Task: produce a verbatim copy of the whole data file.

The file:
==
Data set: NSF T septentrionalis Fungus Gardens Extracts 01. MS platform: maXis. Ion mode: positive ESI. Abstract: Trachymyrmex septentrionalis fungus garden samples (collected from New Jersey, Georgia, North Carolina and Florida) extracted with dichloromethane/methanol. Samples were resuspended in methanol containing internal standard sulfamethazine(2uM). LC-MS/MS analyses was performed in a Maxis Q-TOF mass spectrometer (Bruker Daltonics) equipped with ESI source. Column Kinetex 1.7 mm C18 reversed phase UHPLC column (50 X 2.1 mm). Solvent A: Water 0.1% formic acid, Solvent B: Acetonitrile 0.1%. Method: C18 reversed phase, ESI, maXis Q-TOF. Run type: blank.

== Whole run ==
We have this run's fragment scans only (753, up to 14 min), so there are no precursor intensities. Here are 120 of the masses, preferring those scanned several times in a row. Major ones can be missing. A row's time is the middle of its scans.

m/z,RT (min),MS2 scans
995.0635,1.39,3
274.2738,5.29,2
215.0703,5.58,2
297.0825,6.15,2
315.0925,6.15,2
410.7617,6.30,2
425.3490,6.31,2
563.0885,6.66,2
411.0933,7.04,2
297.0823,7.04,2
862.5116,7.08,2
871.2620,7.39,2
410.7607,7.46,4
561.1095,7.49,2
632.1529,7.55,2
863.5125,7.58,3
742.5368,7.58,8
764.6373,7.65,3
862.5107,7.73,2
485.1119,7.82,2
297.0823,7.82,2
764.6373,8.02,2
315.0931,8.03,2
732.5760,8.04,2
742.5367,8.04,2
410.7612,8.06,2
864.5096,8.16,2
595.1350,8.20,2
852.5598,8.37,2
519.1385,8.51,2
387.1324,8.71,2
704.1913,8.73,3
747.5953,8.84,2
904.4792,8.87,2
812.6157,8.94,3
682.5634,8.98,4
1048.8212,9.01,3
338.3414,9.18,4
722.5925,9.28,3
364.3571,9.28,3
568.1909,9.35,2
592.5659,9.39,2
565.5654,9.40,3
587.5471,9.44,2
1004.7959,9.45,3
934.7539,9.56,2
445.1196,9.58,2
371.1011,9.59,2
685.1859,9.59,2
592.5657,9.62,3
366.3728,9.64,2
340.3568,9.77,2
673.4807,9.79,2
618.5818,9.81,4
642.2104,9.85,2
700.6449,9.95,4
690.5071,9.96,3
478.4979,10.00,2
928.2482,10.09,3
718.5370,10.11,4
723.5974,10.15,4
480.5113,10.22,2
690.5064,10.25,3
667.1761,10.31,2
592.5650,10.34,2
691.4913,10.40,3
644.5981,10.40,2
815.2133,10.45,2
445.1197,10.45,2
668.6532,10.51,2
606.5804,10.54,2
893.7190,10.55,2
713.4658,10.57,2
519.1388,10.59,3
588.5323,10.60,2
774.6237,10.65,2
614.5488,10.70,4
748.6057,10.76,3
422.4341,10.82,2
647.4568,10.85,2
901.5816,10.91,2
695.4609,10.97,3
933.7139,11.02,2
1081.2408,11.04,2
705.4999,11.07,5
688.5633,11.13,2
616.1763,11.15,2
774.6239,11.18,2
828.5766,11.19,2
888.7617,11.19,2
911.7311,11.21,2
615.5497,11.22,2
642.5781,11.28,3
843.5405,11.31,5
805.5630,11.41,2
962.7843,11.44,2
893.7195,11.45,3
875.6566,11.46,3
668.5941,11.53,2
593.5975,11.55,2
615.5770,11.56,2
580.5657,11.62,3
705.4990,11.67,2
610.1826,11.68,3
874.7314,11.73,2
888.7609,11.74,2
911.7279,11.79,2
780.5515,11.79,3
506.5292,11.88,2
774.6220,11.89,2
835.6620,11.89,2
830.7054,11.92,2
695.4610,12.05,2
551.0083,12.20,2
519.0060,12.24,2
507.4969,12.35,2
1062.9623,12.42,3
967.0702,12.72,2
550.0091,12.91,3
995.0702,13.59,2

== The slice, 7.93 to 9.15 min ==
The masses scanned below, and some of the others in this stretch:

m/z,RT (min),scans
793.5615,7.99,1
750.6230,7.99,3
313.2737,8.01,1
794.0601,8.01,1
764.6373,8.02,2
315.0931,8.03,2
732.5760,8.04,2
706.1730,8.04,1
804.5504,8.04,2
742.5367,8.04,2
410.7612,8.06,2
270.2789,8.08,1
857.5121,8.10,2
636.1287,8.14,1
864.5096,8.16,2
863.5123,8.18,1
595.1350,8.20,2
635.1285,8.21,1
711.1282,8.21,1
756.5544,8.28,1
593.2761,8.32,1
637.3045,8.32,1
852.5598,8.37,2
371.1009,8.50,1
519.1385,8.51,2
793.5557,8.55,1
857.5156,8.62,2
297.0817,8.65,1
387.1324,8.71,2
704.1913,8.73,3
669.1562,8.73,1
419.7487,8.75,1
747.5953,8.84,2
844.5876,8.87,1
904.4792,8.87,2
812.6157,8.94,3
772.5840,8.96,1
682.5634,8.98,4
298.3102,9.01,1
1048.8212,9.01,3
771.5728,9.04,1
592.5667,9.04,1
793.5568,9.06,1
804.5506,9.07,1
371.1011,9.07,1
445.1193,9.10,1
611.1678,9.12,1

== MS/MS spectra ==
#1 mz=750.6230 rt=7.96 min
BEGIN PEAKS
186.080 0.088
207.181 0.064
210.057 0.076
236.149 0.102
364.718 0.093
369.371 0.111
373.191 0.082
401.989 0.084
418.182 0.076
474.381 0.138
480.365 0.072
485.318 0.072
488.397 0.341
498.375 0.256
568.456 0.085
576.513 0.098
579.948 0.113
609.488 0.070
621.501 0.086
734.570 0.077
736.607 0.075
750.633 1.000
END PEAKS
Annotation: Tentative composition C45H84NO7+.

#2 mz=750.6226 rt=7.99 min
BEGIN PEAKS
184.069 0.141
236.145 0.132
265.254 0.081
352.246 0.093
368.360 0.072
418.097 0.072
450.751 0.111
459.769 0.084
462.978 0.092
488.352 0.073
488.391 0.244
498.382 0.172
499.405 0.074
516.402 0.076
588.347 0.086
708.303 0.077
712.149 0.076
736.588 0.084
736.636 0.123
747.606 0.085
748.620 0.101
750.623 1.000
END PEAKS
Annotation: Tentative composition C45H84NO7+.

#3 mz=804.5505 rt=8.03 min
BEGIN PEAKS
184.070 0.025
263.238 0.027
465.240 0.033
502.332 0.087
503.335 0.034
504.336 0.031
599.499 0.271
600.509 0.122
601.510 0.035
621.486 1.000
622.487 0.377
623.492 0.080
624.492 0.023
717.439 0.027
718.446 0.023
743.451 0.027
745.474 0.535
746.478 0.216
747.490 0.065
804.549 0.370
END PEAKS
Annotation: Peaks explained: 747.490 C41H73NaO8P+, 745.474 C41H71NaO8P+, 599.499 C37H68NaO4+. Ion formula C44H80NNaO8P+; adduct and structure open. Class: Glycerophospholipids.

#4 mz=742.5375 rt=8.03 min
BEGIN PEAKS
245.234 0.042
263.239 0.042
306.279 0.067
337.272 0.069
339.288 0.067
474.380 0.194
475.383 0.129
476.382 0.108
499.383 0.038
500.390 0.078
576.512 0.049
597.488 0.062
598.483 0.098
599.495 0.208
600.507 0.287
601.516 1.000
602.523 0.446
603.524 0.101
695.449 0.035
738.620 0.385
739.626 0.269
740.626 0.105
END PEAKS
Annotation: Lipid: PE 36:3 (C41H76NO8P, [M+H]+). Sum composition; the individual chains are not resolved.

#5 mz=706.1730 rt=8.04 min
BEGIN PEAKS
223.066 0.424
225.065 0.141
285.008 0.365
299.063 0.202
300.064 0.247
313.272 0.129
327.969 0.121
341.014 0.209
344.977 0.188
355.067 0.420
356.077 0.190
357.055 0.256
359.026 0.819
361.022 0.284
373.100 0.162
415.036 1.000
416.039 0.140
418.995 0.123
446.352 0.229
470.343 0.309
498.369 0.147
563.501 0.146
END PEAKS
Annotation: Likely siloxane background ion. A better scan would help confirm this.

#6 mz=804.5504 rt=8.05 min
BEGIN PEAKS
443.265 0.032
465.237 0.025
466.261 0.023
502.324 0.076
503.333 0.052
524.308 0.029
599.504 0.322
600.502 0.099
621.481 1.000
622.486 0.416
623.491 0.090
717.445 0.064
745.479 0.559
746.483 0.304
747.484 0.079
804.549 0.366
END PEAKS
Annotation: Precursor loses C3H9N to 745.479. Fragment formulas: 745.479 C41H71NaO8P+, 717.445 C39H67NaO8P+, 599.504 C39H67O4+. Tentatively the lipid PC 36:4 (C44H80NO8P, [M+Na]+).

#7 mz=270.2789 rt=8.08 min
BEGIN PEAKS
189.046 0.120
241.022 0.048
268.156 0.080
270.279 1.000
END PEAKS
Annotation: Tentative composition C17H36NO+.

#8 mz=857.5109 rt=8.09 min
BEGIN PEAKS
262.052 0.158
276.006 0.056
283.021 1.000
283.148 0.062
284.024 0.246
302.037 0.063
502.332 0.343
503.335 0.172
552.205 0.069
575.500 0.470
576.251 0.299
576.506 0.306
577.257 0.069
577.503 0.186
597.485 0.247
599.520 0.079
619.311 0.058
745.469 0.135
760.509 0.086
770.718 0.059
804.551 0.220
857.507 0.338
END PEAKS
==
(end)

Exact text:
Data set: NSF T septentrionalis Fungus Gardens Extracts 01. MS platform: maXis. Ion mode: positive ESI. Abstract: Trachymyrmex septentrionalis fungus garden samples (collected from New Jersey, Georgia, North Carolina and Florida) extracted with dichloromethane/methanol. Samples were resuspended in methanol containing internal standard sulfamethazine(2uM). LC-MS/MS analyses was performed in a Maxis Q-TOF mass spectrometer (Bruker Daltonics) equipped with ESI source. Column Kinetex 1.7 mm C18 reversed phase UHPLC column (50 X 2.1 mm). Solvent A: Water 0.1% formic acid, Solvent B: Acetonitrile 0.1%. Method: C18 reversed phase, ESI, maXis Q-TOF. Run type: blank.

== Whole run ==
We have this run's fragment scans only (753, up to 14 min), so there are no precursor intensities. Here are 120 of the masses, preferring those scanned several times in a row. Major ones can be missing. A row's time is the middle of its scans.

m/z,RT (min),MS2 scans
995.0635,1.39,3
274.2738,5.29,2
215.0703,5.58,2
297.0825,6.15,2
315.0925,6.15,2
410.7617,6.30,2
425.3490,6.31,2
563.0885,6.66,2
411.0933,7.04,2
297.0823,7.04,2
862.5116,7.08,2
871.2620,7.39,2
410.7607,7.46,4
561.1095,7.49,2
632.1529,7.55,2
863.5125,7.58,3
742.5368,7.58,8
764.6373,7.65,3
862.5107,7.73,2
485.1119,7.82,2
297.0823,7.82,2
764.6373,8.02,2
315.0931,8.03,2
732.5760,8.04,2
742.5367,8.04,2
410.7612,8.06,2
864.5096,8.16,2
595.1350,8.20,2
852.5598,8.37,2
519.1385,8.51,2
387.1324,8.71,2
704.1913,8.73,3
747.5953,8.84,2
904.4792,8.87,2
812.6157,8.94,3
682.5634,8.98,4
1048.8212,9.01,3
338.3414,9.18,4
722.5925,9.28,3
364.3571,9.28,3
568.1909,9.35,2
592.5659,9.39,2
565.5654,9.40,3
587.5471,9.44,2
1004.7959,9.45,3
934.7539,9.56,2
445.1196,9.58,2
371.1011,9.59,2
685.1859,9.59,2
592.5657,9.62,3
366.3728,9.64,2
340.3568,9.77,2
673.4807,9.79,2
618.5818,9.81,4
642.2104,9.85,2
700.6449,9.95,4
690.5071,9.96,3
478.4979,10.00,2
928.2482,10.09,3
718.5370,10.11,4
723.5974,10.15,4
480.5113,10.22,2
690.5064,10.25,3
667.1761,10.31,2
592.5650,10.34,2
691.4913,10.40,3
644.5981,10.40,2
815.2133,10.45,2
445.1197,10.45,2
668.6532,10.51,2
606.5804,10.54,2
893.7190,10.55,2
713.4658,10.57,2
519.1388,10.59,3
588.5323,10.60,2
774.6237,10.65,2
614.5488,10.70,4
748.6057,10.76,3
422.4341,10.82,2
647.4568,10.85,2
901.5816,10.91,2
695.4609,10.97,3
933.7139,11.02,2
1081.2408,11.04,2
705.4999,11.07,5
688.5633,11.13,2
616.1763,11.15,2
774.6239,11.18,2
828.5766,11.19,2
888.7617,11.19,2
911.7311,11.21,2
615.5497,11.22,2
642.5781,11.28,3
843.5405,11.31,5
805.5630,11.41,2
962.7843,11.44,2
893.7195,11.45,3
875.6566,11.46,3
668.5941,11.53,2
593.5975,11.55,2
615.5770,11.56,2
580.5657,11.62,3
705.4990,11.67,2
610.1826,11.68,3
874.7314,11.73,2
888.7609,11.74,2
911.7279,11.79,2
780.5515,11.79,3
506.5292,11.88,2
774.6220,11.89,2
835.6620,11.89,2
830.7054,11.92,2
695.4610,12.05,2
551.0083,12.20,2
519.0060,12.24,2
507.4969,12.35,2
1062.9623,12.42,3
967.0702,12.72,2
550.0091,12.91,3
995.0702,13.59,2

== The slice, 7.93 to 9.15 min ==
The masses scanned below, and some of the others in this stretch:

m/z,RT (min),scans
793.5615,7.99,1
750.6230,7.99,3
313.2737,8.01,1
794.0601,8.01,1
764.6373,8.02,2
315.0931,8.03,2
732.5760,8.04,2
706.1730,8.04,1
804.5504,8.04,2
742.5367,8.04,2
410.7612,8.06,2
270.2789,8.08,1
857.5121,8.10,2
636.1287,8.14,1
864.5096,8.16,2
863.5123,8.18,1
595.1350,8.20,2
635.1285,8.21,1
711.1282,8.21,1
756.5544,8.28,1
593.2761,8.32,1
637.3045,8.32,1
852.5598,8.37,2
371.1009,8.50,1
519.1385,8.51,2
793.5557,8.55,1
857.5156,8.62,2
297.0817,8.65,1
387.1324,8.71,2
704.1913,8.73,3
669.1562,8.73,1
419.7487,8.75,1
747.5953,8.84,2
844.5876,8.87,1
904.4792,8.87,2
812.6157,8.94,3
772.5840,8.96,1
682.5634,8.98,4
298.3102,9.01,1
1048.8212,9.01,3
771.5728,9.04,1
592.5667,9.04,1
793.5568,9.06,1
804.5506,9.07,1
371.1011,9.07,1
445.1193,9.10,1
611.1678,9.12,1

== MS/MS spectra ==
#1 mz=750.6230 rt=7.96 min
BEGIN PEAKS
186.080 0.088
207.181 0.064
210.057 0.076
236.149 0.102
364.718 0.093
369.371 0.111
373.191 0.082
401.989 0.084
418.182 0.076
474.381 0.138
480.365 0.072
485.318 0.072
488.397 0.341
498.375 0.256
568.456 0.085
576.513 0.098
579.948 0.113
609.488 0.070
621.501 0.086
734.570 0.077
736.607 0.075
750.633 1.000
END PEAKS
Annotation: Tentative composition C45H84NO7+.

#2 mz=750.6226 rt=7.99 min
BEGIN PEAKS
184.069 0.141
236.145 0.132
265.254 0.081
352.246 0.093
368.360 0.072
418.097 0.072
450.751 0.111
459.769 0.084
462.978 0.092
488.352 0.073
488.391 0.244
498.382 0.172
499.405 0.074
516.402 0.076
588.347 0.086
708.303 0.077
712.149 0.076
736.588 0.084
736.636 0.123
747.606 0.085
748.620 0.101
750.623 1.000
END PEAKS
Annotation: Tentative composition C45H84NO7+.

#3 mz=804.5505 rt=8.03 min
BEGIN PEAKS
184.070 0.025
263.238 0.027
465.240 0.033
502.332 0.087
503.335 0.034
504.336 0.031
599.499 0.271
600.509 0.122
601.510 0.035
621.486 1.000
622.487 0.377
623.492 0.080
624.492 0.023
717.439 0.027
718.446 0.023
743.451 0.027
745.474 0.535
746.478 0.216
747.490 0.065
804.549 0.370
END PEAKS
Annotation: Peaks explained: 747.490 C41H73NaO8P+, 745.474 C41H71NaO8P+, 599.499 C37H68NaO4+. Ion formula C44H80NNaO8P+; adduct and structure open. Class: Glycerophospholipids.

#4 mz=742.5375 rt=8.03 min
BEGIN PEAKS
245.234 0.042
263.239 0.042
306.279 0.067
337.272 0.069
339.288 0.067
474.380 0.194
475.383 0.129
476.382 0.108
499.383 0.038
500.390 0.078
576.512 0.049
597.488 0.062
598.483 0.098
599.495 0.208
600.507 0.287
601.516 1.000
602.523 0.446
603.524 0.101
695.449 0.035
738.620 0.385
739.626 0.269
740.626 0.105
END PEAKS
Annotation: Lipid: PE 36:3 (C41H76NO8P, [M+H]+). Sum composition; the individual chains are not resolved.

#5 mz=706.1730 rt=8.04 min
BEGIN PEAKS
223.066 0.424
225.065 0.141
285.008 0.365
299.063 0.202
300.064 0.247
313.272 0.129
327.969 0.121
341.014 0.209
344.977 0.188
355.067 0.420
356.077 0.190
357.055 0.256
359.026 0.819
361.022 0.284
373.100 0.162
415.036 1.000
416.039 0.140
418.995 0.123
446.352 0.229
470.343 0.309
498.369 0.147
563.501 0.146
END PEAKS
Annotation: Likely siloxane background ion. A better scan would help confirm this.

#6 mz=804.5504 rt=8.05 min
BEGIN PEAKS
443.265 0.032
465.237 0.025
466.261 0.023
502.324 0.076
503.333 0.052
524.308 0.029
599.504 0.322
600.502 0.099
621.481 1.000
622.486 0.416
623.491 0.090
717.445 0.064
745.479 0.559
746.483 0.304
747.484 0.079
804.549 0.366
END PEAKS
Annotation: Precursor loses C3H9N to 745.479. Fragment formulas: 745.479 C41H71NaO8P+, 717.445 C39H67NaO8P+, 599.504 C39H67O4+. Tentatively the lipid PC 36:4 (C44H80NO8P, [M+Na]+).

#7 mz=270.2789 rt=8.08 min
BEGIN PEAKS
189.046 0.120
241.022 0.048
268.156 0.080
270.279 1.000
END PEAKS
Annotation: Tentative composition C17H36NO+.

#8 mz=857.5109 rt=8.09 min
BEGIN PEAKS
262.052 0.158
276.006 0.056
283.021 1.000
283.148 0.062
284.024 0.246
302.037 0.063
502.332 0.343
503.335 0.172
552.205 0.069
575.500 0.470
576.251 0.299
576.506 0.306
577.257 0.069
577.503 0.186
597.485 0.247
599.520 0.079
619.311 0.058
745.469 0.135
760.509 0.086
770.718 0.059
804.551 0.220
857.507 0.338
END PEAKS